Long Covid mainly affects the brain as hearts and lungs have been found to repair themselves, Professor Jack Lambert has told the Oireachtas Health Committee.
This has led to as many as one in five Long Covid patients suffering from anxiety, depression, and post-traumatic stress disorder, while they bounce between different hospitals and GPs with no coherent national approach in place, the committee heard.
Thousands of euro are being spent by the State and sometimes by patients themselves to have tests done when pooling information would be more effective, he said.
Prof Jack Lambert, who treats Covid-19 patients and Long Covid patients at the Mater Misericordiae Hospital in Dublin, has found patients suffering with persistent 'brain fog' cognitive issues, exhaustion, sleep disturbances and psychological issues that they did not have before.
They also have blood pressure, pulse, and thermoregulation problems, which were “all due to a 'dysautonomia', abnormal signalling from the vagus nerve as it courses out of the brain,” he said.
“We became aware that the heart and the lungs repaired themselves,” he said. “And that Covid also affected the brain, and this is where residual damage persisted, and that some people, even a year after infection, had residual symptoms that were all referable to this brain inflammation.”
He said the system needs to listen more to patients. PET scans have shown areas of damage backing up descriptions of brain fog but access to these specialised scanners is limited, he said.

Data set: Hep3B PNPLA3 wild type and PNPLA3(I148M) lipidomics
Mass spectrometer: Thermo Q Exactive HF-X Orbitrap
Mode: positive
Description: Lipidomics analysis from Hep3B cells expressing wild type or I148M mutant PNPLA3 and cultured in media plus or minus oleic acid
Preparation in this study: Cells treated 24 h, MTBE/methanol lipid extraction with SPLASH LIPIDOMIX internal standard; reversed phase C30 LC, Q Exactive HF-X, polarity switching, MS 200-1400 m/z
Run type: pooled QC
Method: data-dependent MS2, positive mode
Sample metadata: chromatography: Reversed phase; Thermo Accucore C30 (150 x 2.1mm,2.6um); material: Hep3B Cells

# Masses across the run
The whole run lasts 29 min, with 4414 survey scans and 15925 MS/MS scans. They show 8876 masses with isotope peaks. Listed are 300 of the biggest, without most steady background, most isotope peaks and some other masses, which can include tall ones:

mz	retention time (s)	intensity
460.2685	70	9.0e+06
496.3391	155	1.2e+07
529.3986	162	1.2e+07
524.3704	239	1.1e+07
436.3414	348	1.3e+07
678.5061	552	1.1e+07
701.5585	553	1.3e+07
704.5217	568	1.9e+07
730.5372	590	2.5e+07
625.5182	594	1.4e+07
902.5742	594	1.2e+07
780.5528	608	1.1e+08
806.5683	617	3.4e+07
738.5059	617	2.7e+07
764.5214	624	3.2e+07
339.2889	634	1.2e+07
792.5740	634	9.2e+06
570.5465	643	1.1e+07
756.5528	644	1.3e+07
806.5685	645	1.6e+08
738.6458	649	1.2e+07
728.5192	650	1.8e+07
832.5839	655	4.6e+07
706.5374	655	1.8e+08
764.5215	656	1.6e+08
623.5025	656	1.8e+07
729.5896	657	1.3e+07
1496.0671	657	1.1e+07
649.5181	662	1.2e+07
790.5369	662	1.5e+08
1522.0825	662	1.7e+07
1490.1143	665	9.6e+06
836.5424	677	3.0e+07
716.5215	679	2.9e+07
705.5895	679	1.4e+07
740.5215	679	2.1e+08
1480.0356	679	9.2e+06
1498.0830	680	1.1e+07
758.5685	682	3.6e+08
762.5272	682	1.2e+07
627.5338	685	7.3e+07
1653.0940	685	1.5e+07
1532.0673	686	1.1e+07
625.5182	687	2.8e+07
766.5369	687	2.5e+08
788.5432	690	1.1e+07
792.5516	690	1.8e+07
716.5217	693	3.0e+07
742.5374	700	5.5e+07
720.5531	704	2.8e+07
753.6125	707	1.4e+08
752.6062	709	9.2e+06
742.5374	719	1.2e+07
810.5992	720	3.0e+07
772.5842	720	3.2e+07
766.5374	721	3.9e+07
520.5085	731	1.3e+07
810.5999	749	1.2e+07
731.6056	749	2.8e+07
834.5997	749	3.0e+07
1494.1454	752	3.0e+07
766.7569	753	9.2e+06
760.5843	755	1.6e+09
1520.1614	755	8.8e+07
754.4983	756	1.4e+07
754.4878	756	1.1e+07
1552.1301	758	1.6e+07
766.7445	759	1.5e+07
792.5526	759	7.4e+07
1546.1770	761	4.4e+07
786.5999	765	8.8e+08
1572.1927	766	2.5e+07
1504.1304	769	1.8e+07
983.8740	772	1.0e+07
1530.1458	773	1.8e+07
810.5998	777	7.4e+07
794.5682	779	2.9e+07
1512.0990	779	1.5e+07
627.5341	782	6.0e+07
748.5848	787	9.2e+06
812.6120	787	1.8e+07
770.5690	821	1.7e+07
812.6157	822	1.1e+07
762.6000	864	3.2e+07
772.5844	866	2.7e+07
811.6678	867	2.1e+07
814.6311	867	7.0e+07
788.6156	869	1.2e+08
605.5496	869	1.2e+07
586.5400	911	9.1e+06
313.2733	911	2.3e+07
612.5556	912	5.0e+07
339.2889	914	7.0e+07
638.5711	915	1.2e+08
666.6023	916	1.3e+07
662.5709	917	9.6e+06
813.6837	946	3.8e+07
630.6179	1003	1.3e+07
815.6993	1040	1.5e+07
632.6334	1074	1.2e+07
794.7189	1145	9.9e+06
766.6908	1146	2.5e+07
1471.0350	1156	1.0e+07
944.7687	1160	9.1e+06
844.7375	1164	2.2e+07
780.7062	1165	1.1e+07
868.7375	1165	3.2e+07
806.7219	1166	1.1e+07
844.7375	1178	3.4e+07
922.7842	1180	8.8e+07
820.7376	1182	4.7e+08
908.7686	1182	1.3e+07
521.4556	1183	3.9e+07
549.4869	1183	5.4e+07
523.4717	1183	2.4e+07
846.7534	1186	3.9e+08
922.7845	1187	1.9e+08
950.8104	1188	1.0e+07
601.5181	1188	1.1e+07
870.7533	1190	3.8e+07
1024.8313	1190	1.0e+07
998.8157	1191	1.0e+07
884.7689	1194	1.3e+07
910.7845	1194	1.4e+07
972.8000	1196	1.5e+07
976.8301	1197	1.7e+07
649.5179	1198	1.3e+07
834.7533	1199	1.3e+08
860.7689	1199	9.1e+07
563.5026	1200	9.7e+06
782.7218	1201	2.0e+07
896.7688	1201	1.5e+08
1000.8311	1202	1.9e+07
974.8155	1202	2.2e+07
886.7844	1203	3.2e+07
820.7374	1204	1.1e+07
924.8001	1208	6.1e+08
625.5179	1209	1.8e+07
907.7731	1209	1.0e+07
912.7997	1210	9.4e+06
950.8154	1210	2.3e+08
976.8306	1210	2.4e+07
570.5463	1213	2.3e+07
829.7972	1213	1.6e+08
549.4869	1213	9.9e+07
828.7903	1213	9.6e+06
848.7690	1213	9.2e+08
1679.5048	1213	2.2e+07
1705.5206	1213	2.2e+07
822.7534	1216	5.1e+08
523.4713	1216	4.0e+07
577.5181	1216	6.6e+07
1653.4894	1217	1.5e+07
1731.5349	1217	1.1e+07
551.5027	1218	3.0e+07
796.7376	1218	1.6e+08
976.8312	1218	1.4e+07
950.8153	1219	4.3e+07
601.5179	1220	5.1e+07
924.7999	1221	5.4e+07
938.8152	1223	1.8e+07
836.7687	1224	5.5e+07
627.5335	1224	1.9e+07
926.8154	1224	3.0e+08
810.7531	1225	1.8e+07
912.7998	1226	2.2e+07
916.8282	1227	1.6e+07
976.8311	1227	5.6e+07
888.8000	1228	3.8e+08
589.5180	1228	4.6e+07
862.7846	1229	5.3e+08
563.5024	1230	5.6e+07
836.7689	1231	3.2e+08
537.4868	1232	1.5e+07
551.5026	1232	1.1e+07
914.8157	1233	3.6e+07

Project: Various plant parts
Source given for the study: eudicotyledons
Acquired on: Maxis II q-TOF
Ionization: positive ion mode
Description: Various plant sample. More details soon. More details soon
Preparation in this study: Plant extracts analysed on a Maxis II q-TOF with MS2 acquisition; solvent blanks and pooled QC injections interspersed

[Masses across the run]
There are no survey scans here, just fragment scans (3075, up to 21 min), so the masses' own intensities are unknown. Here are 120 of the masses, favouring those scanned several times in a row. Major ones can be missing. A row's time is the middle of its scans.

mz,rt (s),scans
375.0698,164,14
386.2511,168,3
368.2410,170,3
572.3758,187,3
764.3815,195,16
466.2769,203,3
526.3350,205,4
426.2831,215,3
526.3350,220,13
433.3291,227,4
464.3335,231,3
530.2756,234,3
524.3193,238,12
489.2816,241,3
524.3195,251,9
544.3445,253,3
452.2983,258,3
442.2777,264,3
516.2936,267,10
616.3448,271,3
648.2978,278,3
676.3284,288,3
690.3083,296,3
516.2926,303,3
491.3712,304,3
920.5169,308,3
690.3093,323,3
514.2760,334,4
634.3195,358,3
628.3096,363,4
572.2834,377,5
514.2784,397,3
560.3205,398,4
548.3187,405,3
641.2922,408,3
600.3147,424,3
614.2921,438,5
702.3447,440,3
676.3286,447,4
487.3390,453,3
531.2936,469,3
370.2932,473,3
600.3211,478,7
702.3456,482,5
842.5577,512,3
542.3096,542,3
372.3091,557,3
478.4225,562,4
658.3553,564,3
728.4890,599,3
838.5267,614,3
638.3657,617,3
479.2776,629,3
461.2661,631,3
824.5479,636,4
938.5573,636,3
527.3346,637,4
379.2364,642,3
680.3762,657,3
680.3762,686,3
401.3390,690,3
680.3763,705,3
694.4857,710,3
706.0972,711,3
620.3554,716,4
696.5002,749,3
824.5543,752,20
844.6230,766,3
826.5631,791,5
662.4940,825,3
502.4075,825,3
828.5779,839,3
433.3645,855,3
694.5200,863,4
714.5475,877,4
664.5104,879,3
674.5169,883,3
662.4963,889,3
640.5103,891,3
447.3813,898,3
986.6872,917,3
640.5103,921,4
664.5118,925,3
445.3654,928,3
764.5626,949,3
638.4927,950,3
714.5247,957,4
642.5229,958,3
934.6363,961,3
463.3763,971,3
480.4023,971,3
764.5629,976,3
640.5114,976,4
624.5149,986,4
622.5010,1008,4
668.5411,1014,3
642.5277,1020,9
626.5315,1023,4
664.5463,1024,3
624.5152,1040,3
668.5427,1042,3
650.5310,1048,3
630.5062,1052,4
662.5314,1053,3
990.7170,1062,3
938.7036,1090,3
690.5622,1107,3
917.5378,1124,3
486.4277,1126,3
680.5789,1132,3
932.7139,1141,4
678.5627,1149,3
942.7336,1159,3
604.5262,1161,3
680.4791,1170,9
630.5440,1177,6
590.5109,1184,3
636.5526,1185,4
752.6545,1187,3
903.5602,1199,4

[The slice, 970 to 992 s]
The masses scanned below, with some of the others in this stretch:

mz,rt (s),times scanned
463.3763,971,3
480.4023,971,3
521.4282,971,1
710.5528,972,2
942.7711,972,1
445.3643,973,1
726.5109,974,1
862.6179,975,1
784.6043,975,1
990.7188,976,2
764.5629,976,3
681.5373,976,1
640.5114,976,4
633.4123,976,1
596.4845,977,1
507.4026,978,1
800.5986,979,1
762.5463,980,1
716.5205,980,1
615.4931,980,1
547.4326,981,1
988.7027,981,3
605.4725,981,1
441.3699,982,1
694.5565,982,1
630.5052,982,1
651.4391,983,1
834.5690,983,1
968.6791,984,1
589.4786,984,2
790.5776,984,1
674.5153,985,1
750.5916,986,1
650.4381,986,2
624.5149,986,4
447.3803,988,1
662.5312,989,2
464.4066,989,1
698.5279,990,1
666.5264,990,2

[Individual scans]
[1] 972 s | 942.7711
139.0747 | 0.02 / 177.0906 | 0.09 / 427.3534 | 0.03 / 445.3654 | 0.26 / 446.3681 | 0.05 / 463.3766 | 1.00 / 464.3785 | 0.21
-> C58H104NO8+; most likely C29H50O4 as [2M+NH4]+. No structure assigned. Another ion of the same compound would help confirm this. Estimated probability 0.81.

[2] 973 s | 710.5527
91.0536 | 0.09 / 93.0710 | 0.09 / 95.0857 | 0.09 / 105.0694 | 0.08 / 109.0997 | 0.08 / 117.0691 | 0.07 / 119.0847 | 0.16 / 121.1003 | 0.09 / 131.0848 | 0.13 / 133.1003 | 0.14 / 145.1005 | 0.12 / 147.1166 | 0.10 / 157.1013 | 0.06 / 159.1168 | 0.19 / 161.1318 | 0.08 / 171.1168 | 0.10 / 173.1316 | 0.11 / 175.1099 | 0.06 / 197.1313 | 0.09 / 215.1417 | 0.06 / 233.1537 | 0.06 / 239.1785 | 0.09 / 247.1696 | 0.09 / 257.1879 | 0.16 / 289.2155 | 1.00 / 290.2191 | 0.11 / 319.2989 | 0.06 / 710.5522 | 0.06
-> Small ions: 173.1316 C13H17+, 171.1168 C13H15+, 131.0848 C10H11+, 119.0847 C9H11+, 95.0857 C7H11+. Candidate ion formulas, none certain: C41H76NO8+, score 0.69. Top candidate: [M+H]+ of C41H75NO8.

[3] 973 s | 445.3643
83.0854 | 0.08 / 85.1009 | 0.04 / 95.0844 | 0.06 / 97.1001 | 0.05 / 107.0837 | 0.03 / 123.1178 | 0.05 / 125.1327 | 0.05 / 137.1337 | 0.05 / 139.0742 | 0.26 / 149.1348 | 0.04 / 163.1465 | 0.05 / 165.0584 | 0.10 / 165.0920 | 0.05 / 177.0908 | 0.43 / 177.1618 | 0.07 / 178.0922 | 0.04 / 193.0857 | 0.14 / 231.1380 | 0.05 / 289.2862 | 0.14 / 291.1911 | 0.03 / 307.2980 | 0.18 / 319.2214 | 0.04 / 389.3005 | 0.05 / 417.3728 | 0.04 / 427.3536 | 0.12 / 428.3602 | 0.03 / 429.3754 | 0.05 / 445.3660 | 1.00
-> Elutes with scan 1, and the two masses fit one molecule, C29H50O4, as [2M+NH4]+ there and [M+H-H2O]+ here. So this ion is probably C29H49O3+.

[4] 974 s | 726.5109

The Mater clinic, in partnership with UCD through funding from the Health Research Board, has seen over 1000 patients, has over 80 follow-up patients monthly, and 25 or more new patients monthly.
He told Social Democrat TD Roisin Shortall Omicron BA.5 is now surging in Ireland.
“The virus is not going to go away, it is going to infect everyone. It will not kill them as it did before,” he said. “But it will affect them and there are certain disabilities associated with that.”
Offering some hope to Long Covid patients, he told Fianna Fáil TD Cathal Crowe the majority recover within one year.
“The message is that our data shows in our clinics 30% of them still had significant symptoms after one year, but with time they improved,” he said.
“The percentage of them who had severe symptoms, can’t get out of bed, can’t focus, unable to go to work, that is a small number and it drops with time. But still, I have some patients who were infected in March and April 2020.”
Asked about treatment, he said a pilot study showed Low Dose Naltrexone seemed to help, within two months, for a group of patients who had been unwell for an average of 333 days.
Prof Lambert was critical of the Irish health system’s response to Long Covid, pointing out that a Model of Care published i September last year is still not enacted in a practical way at all chosen sites.
He called in particular for guidelines and structured support for GPs, telling Fine Gael TD Colm Burke that they do not have clear pathways for referring patients onwards.
He said having offered to assist with new guidelines many times, he only received a phone-call on Tuesday evening from the department of health.
He said every country is still learning about Long Covid, but when pressed said France appears to be “ahead of the curve” now, and although the UK is still more focused on physical symptoms, that is changing.